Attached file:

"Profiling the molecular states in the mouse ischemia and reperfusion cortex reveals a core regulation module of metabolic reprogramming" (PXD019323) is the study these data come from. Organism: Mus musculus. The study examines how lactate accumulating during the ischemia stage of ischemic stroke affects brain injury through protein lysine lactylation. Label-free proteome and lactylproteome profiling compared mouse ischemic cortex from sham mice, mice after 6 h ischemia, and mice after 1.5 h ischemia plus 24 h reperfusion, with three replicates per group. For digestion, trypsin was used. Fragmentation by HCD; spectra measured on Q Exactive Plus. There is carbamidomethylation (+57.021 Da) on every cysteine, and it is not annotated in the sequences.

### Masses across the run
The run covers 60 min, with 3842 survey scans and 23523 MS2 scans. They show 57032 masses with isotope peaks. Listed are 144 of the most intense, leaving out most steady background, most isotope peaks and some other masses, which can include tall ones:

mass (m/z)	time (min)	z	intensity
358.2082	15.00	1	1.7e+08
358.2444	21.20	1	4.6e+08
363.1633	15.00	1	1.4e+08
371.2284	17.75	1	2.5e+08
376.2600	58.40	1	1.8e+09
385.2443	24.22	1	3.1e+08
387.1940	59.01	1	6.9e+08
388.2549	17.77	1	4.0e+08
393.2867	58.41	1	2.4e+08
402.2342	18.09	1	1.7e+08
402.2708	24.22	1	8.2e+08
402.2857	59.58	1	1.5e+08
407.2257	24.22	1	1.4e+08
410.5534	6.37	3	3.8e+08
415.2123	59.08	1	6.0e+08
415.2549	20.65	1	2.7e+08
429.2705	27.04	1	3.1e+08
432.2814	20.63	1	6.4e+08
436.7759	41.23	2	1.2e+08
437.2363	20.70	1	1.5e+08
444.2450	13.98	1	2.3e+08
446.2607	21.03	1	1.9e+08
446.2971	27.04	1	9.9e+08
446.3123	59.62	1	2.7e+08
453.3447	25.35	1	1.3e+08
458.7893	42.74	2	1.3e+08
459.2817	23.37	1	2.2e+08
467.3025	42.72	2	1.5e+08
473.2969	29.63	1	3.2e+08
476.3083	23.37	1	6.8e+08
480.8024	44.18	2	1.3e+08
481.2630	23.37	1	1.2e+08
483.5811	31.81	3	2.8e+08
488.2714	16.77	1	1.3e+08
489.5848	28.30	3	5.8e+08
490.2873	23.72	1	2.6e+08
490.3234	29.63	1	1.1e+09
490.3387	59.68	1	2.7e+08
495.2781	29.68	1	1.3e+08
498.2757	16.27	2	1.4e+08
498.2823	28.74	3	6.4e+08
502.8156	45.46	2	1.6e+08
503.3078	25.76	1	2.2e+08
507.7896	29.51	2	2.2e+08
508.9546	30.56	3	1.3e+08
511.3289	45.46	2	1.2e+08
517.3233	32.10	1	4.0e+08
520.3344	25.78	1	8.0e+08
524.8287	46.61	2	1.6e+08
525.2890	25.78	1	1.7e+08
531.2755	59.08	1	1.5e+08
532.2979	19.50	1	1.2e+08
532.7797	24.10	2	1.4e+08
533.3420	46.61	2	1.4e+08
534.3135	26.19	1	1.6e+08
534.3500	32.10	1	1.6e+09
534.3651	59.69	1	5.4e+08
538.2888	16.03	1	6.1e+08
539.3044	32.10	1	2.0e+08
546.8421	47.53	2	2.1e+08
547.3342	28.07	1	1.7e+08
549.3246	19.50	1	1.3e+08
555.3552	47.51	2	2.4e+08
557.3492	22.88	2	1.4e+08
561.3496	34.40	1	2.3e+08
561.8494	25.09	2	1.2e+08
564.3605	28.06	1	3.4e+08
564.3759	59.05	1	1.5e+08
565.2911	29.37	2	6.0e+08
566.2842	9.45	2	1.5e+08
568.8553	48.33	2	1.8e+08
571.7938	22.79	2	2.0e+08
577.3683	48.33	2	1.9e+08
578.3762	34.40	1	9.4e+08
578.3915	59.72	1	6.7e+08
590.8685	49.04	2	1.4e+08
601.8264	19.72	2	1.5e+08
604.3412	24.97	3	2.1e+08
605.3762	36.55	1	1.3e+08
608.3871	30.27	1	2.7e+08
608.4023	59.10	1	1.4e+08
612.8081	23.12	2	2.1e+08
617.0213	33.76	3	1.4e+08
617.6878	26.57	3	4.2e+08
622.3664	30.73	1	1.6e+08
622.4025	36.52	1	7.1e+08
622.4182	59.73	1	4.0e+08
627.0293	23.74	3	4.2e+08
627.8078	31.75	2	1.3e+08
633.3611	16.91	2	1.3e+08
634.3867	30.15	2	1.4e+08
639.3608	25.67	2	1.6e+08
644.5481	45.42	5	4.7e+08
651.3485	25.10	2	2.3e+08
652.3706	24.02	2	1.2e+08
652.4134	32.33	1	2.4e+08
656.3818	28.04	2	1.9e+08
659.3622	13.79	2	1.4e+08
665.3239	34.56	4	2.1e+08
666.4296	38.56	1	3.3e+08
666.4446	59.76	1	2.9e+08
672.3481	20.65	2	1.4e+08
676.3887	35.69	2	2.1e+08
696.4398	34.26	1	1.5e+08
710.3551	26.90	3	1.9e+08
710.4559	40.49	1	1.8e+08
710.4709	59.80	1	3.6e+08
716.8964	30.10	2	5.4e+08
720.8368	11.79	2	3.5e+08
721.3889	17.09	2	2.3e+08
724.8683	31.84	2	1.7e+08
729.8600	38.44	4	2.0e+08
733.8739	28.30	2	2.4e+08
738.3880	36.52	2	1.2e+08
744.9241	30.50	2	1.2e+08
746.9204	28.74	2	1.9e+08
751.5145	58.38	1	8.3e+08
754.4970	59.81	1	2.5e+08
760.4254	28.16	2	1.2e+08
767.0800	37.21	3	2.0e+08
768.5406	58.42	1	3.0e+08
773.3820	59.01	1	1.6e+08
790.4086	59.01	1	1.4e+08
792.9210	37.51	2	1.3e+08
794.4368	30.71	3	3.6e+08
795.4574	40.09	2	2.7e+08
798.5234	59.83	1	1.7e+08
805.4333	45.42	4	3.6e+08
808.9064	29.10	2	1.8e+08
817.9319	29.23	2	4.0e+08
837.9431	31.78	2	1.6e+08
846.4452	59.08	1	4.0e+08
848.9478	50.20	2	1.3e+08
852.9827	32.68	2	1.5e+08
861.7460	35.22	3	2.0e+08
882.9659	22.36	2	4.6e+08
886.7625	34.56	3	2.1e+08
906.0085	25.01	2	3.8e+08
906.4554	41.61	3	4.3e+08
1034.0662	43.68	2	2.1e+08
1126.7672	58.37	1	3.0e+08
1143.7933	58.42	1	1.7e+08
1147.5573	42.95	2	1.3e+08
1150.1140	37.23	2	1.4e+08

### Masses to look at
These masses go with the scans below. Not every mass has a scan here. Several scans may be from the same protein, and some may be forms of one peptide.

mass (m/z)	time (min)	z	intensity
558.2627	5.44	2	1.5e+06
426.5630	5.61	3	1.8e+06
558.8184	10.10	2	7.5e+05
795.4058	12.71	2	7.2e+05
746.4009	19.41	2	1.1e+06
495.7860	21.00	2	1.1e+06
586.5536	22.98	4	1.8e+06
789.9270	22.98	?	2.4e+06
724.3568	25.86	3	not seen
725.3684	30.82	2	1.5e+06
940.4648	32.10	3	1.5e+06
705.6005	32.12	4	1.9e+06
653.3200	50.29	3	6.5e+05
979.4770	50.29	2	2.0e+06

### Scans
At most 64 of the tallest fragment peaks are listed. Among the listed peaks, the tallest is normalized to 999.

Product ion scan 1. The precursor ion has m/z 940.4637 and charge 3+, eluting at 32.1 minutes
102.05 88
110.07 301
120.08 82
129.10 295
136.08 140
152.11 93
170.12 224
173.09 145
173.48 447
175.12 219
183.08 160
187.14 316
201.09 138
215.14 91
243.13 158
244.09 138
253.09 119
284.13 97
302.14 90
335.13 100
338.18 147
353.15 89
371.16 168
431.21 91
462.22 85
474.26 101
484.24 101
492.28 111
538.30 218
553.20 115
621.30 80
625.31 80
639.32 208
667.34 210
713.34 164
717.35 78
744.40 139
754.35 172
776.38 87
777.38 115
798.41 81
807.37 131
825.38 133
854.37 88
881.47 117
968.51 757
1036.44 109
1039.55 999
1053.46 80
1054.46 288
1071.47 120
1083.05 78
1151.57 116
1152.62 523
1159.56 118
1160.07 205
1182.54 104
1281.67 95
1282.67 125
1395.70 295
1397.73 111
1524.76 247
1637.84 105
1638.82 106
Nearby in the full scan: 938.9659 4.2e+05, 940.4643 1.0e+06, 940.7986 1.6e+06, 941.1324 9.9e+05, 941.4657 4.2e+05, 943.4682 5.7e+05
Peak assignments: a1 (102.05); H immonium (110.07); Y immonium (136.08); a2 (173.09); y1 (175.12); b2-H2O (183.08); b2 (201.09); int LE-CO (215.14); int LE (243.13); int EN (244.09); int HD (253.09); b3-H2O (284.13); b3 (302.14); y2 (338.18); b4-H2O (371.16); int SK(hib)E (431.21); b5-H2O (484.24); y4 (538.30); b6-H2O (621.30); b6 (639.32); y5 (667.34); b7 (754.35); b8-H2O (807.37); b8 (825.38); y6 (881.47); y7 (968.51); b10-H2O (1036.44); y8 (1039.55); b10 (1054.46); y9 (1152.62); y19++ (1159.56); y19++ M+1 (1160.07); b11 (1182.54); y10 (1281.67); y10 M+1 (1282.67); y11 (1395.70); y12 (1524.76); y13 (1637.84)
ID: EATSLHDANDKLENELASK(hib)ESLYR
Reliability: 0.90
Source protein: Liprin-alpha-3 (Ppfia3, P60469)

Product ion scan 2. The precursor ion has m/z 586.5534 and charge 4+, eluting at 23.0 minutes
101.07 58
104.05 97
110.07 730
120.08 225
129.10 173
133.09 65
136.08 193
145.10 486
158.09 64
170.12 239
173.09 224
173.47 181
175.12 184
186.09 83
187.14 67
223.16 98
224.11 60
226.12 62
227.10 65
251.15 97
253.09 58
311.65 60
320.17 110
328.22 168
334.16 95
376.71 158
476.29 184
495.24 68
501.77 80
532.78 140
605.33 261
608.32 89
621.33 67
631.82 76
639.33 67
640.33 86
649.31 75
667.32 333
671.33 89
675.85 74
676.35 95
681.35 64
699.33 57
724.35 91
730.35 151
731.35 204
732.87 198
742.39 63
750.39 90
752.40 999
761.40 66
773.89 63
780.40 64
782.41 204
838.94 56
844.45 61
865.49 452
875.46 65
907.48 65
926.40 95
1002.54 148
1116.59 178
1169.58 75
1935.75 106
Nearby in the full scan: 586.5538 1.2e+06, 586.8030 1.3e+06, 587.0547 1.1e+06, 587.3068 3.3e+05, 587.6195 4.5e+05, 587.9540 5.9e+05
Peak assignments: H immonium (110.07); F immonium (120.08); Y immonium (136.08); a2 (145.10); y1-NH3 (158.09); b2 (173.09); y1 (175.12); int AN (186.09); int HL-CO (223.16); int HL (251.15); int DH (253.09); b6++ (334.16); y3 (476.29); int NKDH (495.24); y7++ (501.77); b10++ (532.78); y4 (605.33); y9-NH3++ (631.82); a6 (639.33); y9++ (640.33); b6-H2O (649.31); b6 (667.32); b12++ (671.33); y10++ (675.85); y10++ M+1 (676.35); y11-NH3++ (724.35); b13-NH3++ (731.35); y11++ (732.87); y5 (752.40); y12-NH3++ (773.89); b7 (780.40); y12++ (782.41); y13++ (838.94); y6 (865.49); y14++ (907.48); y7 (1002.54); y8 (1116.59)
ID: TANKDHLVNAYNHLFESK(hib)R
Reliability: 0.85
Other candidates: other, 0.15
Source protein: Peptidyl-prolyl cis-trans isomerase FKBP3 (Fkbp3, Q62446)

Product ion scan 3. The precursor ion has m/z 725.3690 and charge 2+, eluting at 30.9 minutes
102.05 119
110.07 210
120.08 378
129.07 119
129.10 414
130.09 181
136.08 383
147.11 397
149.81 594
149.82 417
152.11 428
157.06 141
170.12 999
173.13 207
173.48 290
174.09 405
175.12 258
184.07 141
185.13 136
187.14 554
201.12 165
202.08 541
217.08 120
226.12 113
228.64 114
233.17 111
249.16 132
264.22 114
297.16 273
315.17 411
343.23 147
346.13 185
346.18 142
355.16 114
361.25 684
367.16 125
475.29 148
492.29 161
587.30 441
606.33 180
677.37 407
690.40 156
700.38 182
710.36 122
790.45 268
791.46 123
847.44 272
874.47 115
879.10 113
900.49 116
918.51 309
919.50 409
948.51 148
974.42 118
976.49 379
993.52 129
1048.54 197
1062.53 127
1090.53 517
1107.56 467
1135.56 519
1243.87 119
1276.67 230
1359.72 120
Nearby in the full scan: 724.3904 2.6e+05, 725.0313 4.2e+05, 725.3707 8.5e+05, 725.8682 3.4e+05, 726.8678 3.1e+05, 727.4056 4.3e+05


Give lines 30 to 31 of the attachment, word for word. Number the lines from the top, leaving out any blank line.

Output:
458.7893	42.74	2	1.3e+08
459.2817	23.37	1	2.2e+08